Steelworkers Veterans Memorial Rededicated at the National Museum of Industrial History

BETHLEHEM, Pa – Members of the Bethlehem Steelworkers Veterans Memorial Committee re-dedicated the Steelworkers Veterans Memorial at its new home in the plaza of the National Museum of Industrial History earlier today, November 11th, in a Veterans Day ceremony honoring those who served.

Originally dedicated in May of 1989, the memorial was recently relocated from its original home outside the South Bethlehem plant’s employee entrance gate with financial assistance from the Bethlehem Redevelopment Authority and the Bethlehem Parking Authority.

What was supposed to be a small plaque became a more substantial undertaking under the vision of the late Raymond F. Rosati, Jr., a Bethlehem Steel millwright from Hellertown. Mr. Rosati, a U.S. Marine Corps and Vietnam veteran, designed the memorial which was built with the aid of plant personnel and machine shops, and constructed in the shipping yard maintenance shop. With plaques added in later years through grants procured by the late Rep. William C. Rybak, the monument serves as a testament to the workers and veterans of the nation’s steel mills.

In attendance at the ceremony were Mr. Rosati’s widow, Iris, his son, Nathan, his granddaughter, Hannah, and his grandson, Dante. Thomas Marrero, a fellow steelworker and Mr. Rosati’s brother-in-law, was also in attendance.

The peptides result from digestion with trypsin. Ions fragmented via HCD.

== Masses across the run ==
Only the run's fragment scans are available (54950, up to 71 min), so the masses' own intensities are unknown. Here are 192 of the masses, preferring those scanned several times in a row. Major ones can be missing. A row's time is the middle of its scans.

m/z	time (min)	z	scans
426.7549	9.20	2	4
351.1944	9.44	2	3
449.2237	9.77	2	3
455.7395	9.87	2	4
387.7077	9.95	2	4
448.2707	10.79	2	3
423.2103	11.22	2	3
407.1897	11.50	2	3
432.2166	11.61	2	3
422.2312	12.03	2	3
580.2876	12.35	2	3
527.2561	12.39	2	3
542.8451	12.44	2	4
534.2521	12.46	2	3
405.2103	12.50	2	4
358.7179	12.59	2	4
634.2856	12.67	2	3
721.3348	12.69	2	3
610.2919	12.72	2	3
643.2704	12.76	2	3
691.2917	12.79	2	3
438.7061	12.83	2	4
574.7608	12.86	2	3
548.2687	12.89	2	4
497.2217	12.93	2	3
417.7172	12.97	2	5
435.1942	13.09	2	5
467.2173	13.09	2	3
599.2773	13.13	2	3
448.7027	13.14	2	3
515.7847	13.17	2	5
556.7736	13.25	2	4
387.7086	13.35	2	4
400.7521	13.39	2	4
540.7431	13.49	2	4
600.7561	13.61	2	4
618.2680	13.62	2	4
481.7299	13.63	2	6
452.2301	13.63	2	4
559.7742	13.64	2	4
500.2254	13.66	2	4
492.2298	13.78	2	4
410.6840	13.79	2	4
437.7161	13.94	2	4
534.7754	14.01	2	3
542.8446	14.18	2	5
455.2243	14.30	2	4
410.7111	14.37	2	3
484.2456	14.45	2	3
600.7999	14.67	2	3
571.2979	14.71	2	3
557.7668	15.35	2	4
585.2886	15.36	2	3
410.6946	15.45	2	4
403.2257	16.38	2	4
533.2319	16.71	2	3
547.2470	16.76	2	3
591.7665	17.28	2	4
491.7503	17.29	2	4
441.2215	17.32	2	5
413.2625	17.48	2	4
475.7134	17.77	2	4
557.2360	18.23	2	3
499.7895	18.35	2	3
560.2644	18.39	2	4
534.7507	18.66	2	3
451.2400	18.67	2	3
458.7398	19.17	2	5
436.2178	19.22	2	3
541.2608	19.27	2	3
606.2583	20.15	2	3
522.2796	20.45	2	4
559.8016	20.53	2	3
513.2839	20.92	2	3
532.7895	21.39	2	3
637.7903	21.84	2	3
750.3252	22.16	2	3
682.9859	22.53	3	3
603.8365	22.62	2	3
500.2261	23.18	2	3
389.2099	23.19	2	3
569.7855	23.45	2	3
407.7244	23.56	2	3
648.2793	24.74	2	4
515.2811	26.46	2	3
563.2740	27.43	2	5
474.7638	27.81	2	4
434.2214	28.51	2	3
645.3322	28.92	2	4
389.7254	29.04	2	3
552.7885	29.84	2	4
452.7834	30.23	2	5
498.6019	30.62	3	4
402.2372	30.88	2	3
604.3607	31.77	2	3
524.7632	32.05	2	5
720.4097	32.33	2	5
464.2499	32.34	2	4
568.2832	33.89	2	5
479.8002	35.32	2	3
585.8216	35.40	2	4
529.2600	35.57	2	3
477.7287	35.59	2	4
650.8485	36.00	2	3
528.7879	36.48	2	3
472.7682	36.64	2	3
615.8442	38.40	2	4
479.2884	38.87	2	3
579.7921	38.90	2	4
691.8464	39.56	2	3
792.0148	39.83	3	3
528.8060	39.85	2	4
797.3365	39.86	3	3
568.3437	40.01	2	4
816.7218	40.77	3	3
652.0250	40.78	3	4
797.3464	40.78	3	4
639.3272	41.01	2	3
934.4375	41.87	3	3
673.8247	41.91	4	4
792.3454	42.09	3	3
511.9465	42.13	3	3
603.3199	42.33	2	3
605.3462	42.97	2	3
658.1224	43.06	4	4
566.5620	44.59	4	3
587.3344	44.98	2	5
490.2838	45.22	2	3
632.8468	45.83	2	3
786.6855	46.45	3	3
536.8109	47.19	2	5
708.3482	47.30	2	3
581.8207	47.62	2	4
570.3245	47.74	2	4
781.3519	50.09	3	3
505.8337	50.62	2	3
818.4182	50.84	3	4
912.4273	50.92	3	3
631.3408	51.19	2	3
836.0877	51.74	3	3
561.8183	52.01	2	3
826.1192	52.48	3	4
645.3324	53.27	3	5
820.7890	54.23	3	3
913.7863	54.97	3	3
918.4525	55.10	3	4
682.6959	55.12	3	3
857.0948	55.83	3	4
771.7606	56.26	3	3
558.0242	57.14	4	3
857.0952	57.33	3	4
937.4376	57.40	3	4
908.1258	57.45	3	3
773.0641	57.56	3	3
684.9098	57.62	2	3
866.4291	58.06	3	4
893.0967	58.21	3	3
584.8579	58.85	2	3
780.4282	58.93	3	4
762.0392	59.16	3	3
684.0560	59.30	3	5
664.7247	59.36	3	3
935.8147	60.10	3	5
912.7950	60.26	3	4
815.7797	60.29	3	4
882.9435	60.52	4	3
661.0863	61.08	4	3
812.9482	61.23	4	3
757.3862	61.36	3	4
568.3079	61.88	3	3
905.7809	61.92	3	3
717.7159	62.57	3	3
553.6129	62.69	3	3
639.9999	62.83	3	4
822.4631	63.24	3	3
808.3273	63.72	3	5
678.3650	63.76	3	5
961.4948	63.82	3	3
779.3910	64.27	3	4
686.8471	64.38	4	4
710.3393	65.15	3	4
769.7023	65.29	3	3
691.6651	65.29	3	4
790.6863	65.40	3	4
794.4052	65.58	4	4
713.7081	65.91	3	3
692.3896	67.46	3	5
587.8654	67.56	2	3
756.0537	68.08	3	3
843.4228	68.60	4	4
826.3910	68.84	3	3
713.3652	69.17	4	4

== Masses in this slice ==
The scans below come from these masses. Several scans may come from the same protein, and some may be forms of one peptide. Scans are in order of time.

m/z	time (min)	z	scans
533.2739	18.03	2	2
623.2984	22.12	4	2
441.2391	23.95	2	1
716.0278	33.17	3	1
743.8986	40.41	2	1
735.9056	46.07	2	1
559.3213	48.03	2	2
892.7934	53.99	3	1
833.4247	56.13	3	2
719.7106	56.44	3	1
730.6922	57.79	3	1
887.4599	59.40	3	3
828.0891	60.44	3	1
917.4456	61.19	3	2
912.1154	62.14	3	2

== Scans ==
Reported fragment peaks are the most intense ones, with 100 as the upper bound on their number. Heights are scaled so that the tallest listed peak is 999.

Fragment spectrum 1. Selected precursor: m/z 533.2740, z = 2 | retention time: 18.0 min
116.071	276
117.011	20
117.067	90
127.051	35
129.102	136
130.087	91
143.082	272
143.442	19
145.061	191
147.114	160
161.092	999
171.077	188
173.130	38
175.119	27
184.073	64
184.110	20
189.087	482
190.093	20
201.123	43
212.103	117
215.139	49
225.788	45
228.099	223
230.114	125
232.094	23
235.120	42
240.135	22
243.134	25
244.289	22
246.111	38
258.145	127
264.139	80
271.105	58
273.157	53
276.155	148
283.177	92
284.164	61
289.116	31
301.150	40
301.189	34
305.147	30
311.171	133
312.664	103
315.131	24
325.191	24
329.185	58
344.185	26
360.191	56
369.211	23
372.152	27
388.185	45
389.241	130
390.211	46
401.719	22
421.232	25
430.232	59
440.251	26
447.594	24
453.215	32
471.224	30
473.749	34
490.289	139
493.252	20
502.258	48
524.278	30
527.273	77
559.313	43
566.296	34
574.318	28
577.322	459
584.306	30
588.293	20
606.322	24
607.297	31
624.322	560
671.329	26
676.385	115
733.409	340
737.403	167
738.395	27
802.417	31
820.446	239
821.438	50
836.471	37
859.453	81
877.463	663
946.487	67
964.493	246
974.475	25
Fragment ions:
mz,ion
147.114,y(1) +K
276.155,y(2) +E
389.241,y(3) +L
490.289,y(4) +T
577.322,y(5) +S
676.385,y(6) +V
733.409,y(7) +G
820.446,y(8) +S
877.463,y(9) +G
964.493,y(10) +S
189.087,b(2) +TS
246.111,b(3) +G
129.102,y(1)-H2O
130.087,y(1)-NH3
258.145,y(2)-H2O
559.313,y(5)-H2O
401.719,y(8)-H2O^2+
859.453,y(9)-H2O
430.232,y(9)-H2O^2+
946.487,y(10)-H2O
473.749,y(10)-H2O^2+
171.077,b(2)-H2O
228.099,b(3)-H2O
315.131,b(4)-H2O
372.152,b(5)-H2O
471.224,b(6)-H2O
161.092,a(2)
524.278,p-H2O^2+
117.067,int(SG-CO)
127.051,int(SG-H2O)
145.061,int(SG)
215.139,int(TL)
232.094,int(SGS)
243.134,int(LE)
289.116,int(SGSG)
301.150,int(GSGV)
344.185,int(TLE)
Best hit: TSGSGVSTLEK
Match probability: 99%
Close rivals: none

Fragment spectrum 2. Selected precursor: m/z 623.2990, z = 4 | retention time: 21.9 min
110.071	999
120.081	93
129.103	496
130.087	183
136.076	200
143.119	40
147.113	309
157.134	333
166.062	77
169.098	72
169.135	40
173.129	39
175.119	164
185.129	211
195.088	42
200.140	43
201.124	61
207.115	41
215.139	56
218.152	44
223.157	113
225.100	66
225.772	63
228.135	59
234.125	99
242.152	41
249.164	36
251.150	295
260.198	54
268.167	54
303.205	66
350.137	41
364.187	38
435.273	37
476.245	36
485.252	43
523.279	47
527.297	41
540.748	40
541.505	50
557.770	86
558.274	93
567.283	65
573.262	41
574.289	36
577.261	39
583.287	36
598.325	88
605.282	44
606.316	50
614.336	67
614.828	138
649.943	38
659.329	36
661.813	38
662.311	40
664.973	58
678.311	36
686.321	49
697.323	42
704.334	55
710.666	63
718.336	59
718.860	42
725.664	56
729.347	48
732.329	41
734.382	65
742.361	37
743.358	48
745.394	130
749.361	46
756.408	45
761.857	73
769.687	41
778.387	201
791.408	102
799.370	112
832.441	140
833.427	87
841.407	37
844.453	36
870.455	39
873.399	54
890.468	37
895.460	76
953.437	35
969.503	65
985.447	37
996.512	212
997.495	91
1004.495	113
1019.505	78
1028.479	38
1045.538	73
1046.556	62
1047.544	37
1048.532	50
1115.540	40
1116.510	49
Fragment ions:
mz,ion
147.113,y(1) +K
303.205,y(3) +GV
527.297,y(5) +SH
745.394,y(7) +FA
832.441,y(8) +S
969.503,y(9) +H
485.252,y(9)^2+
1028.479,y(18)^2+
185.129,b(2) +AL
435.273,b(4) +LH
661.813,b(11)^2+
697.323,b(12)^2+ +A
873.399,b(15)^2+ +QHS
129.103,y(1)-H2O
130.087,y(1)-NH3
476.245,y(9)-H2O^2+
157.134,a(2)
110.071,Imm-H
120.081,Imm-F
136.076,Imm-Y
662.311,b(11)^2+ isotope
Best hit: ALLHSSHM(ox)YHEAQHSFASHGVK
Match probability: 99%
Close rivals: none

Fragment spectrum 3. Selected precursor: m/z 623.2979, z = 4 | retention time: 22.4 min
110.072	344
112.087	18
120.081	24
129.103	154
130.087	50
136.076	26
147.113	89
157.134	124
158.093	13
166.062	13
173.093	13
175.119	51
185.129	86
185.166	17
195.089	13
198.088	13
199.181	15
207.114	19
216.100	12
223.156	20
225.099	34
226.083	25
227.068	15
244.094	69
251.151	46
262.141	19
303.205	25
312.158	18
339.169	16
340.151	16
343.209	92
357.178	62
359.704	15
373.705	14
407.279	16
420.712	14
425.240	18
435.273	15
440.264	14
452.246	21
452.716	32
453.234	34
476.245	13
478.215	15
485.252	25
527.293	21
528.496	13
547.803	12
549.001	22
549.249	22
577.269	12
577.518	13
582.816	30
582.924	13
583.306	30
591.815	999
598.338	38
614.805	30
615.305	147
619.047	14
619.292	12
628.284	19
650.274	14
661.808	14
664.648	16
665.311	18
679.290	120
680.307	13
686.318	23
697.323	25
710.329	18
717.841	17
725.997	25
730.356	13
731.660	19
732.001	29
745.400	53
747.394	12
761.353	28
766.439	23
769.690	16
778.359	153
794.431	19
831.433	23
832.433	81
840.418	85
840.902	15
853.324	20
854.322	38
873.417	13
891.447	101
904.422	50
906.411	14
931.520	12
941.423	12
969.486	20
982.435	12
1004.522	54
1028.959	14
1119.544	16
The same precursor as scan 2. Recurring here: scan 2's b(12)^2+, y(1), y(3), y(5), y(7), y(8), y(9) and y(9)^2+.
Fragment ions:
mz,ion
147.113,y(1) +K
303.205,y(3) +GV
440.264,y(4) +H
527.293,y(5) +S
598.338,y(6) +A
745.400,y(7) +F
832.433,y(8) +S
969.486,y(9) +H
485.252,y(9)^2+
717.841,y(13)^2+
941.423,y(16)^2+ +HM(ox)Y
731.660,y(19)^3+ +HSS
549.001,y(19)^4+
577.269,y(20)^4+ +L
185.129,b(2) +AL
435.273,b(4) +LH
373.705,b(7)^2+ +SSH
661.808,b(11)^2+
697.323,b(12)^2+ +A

An invocation by committee member John Solotwa and the presenting of colors by Lehigh University’s ROTC Color Guard began the ceremony. Richard G. Schimmel, a WWII veteran and survivor of the attacks on Pearl Harbor, was the guest of honor for the day. Schimmel, a native of Allentown, was a member of the Army Air Corps’ Signal Aircraft Warning Company. He took questions from the crowd and said of his experience at Pearl Harbor that, “We had one thing in mind – to do our job.”

Dignitaries included Pennsylvania Representative Mike Schlossberg, who delivered remarks. “I have found that these moments are not only about one individual, but it’s also about honoring something bigger…so I am here today to not only say thank you but to do so on behalf of every elected official in Pennsylvania.” Pennsylvania Representative Peter Schweyer also spoke, recounting his father’s personal struggles following his service in Vietnam. “When we think about Veterans Day, I don’t want to just think about and just honor the sacrifices that our individual service men and women have made, because their families go through so much. So, as I’m looking out to our veterans and to our active service men and women here, I also want to thank all of their family members.” Sabrina McLaughlin, a staff member from Congresswoman Susan Wild’s office, also delivered brief remarks on behalf of Representative Wild.